Search results for: Teacher recruitment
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The Added Value of a New Interviewing Tool for the Selection of Candidates for the Teaching Profession
An interview is one of the most widely used tools in the admission of candidates for an academic study, particularly in the applied professions. The purpose of this paper is to present a study that assesses the quality of a new interview tool for the selection of teacher-training candidates, in order to find out its added value over other selection tools in use and to justify the effort invested in it. The main findings indicate a high quality of the new tool. The usage of the tool improved the selection procedure of qualified candidates, especially borderline candidates who would be rejected if using only the matriculation and the psychometric admission tools.
Updated: Jul. 31, 2019
A new Working Paper released today by The George Washington University Graduate School of Education and Human Development (GSEHD) and CASJE (Consortium for Applied Studies in Jewish Education) is the first report of a multi-year, comprehensive research project addressing the recruitment, retention, and development of educators working in Jewish settings in North America.
Updated: Mar. 14, 2019
The Consortium for Applied Studies in Jewish Education – recently launched a new project supported by the William Davidson Foundation and the Jim Joseph Foundation for comprehensive research on the pipeline and “career arc”of educators working in Jewish education. This is a welcome development for all who care about supporting Jewish educators and advancing the field in which they work. We started earlier this year in New York City, in the midst of a snowstorm that would bring 8 inches of snow by the end of the day. CASJE convened a small group of leaders in the field of Jewish educator preparation. They came together, supported by the William Davidson Foundation, to discuss challenges that the field faces and potential research topics that could address these challenges.
Updated: Dec. 13, 2018
A growing base of knowledge is developing for Jewish education practitioners to turn to for insights and best practices, so they engage learners in the most effective ways possible. This development is critical for the field of Jewish education. Just as other fields, such as medicine and law, have research that informs and improves practice, CASJE (Consortium for Applied Studies in Jewish Education)—a community of researchers, practitioners, and philanthropic leaders—is committed to sharing knowledge to improve Jewish education.
Updated: Mar. 28, 2018
The Contribution of Perceived Fit Between Job Demands and Abilities to Teachers’ Commitment and Job Satisfaction
The current study aims at exploring the common means that may improve organizational effectiveness by focusing on two main facets of organizational qualities: teacher commitment and job satisfaction. Data were collected from 841 randomly sampled teachers employed in 118 elementary schools in Israel. Multiple regression analyses revealed that the single variable that predicted both types of commitment (organizational and professional) and both types of satisfaction (intrinsic and extrinsic) was teachers’ perceptions of the fit between one’s job demands and abilities. The second most influential predictor was principals’ interaction with the teachers.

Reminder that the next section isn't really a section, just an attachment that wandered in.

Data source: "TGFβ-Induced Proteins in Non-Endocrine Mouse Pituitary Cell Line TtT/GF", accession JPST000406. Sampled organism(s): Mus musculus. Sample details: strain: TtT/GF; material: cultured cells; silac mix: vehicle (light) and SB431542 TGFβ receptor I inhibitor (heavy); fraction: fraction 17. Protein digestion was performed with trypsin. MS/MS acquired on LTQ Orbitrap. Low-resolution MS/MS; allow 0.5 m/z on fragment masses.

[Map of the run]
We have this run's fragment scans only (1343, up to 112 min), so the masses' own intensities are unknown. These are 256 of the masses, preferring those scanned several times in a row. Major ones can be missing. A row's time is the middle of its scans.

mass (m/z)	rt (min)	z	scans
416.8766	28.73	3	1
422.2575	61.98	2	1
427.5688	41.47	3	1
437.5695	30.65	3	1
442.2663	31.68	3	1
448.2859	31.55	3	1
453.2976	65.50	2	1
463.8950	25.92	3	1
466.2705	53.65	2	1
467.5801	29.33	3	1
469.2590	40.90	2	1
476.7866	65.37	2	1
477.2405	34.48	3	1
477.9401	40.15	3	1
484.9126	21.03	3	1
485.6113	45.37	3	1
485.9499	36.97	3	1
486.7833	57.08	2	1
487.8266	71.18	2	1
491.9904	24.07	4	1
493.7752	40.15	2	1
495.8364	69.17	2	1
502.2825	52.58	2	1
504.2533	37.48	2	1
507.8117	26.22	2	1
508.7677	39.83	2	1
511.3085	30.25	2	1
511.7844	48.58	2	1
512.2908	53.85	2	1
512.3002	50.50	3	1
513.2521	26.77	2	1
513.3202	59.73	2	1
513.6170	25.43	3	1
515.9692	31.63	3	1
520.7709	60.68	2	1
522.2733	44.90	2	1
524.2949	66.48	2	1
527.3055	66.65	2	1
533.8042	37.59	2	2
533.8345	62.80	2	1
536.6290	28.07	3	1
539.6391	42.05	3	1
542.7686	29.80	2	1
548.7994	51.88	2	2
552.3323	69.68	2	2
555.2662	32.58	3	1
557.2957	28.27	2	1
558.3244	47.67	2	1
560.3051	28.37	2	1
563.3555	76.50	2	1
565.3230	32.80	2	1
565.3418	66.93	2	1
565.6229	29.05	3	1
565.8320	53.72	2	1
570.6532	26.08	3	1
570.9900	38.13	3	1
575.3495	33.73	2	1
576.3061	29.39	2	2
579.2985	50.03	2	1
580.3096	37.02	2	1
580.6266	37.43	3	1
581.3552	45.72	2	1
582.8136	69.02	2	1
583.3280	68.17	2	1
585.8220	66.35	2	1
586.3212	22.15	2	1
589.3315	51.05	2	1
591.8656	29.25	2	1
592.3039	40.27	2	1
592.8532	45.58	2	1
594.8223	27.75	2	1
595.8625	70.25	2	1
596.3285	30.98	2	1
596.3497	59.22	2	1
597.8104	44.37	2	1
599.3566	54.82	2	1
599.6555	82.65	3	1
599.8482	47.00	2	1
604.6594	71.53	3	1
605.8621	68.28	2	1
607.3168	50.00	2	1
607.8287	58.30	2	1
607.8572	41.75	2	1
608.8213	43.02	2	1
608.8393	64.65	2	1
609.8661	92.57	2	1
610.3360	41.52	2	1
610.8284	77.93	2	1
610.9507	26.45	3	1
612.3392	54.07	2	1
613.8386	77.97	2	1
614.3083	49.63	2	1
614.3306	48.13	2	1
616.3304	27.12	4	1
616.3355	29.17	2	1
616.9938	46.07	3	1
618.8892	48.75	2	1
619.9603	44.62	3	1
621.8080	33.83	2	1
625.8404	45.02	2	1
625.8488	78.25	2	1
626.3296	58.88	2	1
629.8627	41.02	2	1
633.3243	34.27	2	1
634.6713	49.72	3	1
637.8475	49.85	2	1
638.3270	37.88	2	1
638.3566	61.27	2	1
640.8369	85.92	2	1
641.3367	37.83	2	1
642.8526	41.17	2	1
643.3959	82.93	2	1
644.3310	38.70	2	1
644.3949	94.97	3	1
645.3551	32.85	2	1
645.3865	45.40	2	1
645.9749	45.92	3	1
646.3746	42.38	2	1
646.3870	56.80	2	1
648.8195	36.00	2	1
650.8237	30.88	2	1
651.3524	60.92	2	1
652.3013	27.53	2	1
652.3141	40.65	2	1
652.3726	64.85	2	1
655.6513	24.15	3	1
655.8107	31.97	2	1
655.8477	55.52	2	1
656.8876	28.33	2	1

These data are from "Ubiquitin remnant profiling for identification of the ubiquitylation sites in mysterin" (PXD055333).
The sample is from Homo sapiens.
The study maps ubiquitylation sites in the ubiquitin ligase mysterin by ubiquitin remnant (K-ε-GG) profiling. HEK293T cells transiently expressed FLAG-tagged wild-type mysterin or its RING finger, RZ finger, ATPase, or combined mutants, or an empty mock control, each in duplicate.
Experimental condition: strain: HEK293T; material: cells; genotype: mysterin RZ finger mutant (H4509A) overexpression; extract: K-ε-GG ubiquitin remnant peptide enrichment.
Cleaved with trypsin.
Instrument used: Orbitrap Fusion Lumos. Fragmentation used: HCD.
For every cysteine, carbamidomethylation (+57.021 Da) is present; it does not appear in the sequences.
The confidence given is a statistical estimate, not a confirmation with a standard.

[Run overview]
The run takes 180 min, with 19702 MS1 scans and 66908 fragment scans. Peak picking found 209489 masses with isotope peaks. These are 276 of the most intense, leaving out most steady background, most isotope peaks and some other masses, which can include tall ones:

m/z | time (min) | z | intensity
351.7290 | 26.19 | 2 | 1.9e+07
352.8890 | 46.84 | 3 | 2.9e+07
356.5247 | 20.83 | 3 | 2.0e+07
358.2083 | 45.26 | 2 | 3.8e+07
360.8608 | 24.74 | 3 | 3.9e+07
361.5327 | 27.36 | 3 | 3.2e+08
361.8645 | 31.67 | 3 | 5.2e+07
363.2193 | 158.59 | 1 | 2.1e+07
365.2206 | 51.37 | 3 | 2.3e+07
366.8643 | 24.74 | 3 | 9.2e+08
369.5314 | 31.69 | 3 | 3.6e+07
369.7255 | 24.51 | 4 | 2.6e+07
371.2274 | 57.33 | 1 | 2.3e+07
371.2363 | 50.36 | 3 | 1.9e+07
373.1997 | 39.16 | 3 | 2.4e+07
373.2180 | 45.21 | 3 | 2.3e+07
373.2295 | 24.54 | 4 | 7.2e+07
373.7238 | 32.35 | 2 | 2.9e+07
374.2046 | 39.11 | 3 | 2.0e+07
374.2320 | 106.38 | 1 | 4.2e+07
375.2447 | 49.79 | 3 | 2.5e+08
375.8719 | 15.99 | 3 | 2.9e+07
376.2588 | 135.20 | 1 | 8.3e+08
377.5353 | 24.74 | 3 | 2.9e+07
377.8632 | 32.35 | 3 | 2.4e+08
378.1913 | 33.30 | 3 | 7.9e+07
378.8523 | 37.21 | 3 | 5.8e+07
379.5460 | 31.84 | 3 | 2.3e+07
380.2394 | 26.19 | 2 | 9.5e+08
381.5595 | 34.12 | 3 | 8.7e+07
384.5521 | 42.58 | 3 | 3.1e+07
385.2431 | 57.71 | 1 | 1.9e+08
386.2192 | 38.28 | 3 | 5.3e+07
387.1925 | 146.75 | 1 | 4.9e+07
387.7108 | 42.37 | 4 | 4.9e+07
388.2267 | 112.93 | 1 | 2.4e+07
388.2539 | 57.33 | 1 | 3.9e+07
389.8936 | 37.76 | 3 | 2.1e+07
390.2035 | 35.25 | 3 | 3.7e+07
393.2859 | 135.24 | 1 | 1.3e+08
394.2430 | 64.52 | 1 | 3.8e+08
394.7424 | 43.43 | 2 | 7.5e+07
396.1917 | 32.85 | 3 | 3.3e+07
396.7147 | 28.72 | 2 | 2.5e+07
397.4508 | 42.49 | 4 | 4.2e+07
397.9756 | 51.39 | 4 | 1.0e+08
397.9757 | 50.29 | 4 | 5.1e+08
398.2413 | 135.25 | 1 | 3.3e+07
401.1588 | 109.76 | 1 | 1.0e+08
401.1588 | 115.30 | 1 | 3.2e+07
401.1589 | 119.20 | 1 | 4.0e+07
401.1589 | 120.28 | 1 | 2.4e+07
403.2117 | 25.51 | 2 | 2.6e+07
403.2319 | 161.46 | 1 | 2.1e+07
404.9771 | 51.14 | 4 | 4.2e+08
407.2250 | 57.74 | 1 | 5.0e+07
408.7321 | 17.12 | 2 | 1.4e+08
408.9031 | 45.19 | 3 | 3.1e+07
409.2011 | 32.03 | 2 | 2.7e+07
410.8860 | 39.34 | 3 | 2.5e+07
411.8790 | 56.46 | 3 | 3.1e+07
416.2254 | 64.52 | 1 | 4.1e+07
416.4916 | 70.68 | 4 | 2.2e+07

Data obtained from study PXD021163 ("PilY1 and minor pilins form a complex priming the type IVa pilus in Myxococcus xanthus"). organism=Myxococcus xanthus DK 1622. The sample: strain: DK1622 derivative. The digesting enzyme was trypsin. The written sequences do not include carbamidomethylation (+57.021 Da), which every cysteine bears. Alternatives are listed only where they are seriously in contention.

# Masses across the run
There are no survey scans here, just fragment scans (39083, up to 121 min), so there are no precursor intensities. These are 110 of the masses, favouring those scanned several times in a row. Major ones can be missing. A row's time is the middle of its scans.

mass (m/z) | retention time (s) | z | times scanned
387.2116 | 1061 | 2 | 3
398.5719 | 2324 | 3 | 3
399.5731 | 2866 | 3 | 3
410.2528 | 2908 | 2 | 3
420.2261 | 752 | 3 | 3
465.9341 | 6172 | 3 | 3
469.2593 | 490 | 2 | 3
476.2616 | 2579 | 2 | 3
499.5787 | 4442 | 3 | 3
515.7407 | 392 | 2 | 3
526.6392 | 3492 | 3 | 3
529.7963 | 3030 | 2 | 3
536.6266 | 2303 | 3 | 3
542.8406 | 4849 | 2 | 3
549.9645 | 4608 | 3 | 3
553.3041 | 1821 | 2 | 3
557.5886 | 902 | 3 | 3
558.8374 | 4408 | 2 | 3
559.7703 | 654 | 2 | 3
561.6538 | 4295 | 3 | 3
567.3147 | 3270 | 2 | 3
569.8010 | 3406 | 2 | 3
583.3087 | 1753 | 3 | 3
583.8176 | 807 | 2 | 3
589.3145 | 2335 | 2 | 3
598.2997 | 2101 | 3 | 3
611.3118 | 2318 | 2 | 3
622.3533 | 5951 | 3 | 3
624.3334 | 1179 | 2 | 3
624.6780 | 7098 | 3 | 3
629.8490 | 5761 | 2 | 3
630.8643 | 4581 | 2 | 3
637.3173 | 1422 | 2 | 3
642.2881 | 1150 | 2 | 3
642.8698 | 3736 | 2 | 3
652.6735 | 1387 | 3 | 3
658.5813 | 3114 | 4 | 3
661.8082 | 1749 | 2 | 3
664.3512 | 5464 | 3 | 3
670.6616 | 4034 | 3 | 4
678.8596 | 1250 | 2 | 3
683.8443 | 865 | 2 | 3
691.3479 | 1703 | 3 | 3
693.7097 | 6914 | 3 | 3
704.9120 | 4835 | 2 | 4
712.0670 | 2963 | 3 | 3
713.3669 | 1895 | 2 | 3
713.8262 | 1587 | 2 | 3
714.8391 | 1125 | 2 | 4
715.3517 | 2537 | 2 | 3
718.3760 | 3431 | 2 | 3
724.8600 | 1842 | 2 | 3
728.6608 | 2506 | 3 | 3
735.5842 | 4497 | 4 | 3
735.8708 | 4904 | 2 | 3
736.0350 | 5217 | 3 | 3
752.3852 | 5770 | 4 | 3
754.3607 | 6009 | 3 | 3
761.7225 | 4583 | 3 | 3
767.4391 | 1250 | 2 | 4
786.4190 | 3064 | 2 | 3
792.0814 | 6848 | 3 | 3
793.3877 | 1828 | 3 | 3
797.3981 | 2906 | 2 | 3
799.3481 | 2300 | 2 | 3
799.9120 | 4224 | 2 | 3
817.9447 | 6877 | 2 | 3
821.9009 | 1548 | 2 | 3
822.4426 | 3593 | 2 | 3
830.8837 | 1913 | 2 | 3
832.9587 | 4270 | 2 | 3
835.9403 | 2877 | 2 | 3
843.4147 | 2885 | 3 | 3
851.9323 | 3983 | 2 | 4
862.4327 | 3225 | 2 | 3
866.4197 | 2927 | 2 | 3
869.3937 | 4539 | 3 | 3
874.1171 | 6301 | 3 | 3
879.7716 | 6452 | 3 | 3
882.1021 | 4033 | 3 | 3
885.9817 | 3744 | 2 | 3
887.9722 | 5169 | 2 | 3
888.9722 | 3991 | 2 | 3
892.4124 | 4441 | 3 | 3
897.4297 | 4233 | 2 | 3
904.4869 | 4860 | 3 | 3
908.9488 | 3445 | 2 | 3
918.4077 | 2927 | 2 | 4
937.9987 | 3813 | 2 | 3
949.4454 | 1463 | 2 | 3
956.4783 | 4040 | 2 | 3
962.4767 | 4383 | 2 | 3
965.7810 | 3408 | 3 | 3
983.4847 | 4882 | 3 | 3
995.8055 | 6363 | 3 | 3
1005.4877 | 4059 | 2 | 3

Updated: Jul. 31, 2014
The Ofek Hadash (“New Horizon”) reforms in Israeli elementary schools and some junior-high schools have failed in bringing more teachers and keeping them from leaving the educational system, despite higher salaries. The first study of its kind on the program, conducted by the Central Bureau of Statistics, examined whether the higher salaries increased the supply of new students studying to be teachers and whether the quality of those students was higher, as well as whether attrition rates for teachers had declined.
Updated: Jun. 18, 2013
The Knesset Finance Committee budgeted 1.3 billion NIS to finance the construction of hundreds of new kindergartens in compliance with the newly passed compulsory education law, guaranteeing free kindergartens from the age of three throughout Israel. Construction will commence immediately on about 500 kindergartens which should be ready by the beginning of the next school year. Hundreds of kindergarten teachers are needed so staff these kindergartens.
Updated: Mar. 04, 2012
As part of a joint project with the Israel Defense Forces, 100 high school students will be chosen each year to participate in a special elite program that allows them to complete a bachelor's degree before performing an extended army service of six years, instead of the usual two or three. During the six years, they would serve as school teachers, primarily in the periphery. This is part of the Israeli Education Ministry's plans to improve the quality of instruction at the country's schools.
Updated: Nov. 23, 2010
A new program for recruiting bright young college graduates to the teaching profession has been launched by the Israel Ministry of Education along with JDC Israel and Hakol Hinuch, the Movement for the Advancement of Education in Israel. Recent college graduates will be recruited to begin teaching in the 2010-2011 school year after an intensive summer course. They will continue their teacher training and mentoring while teaching an 80% work load, receiving their teaching certificates at the end of the first year of the program.
Updated: Apr. 18, 2010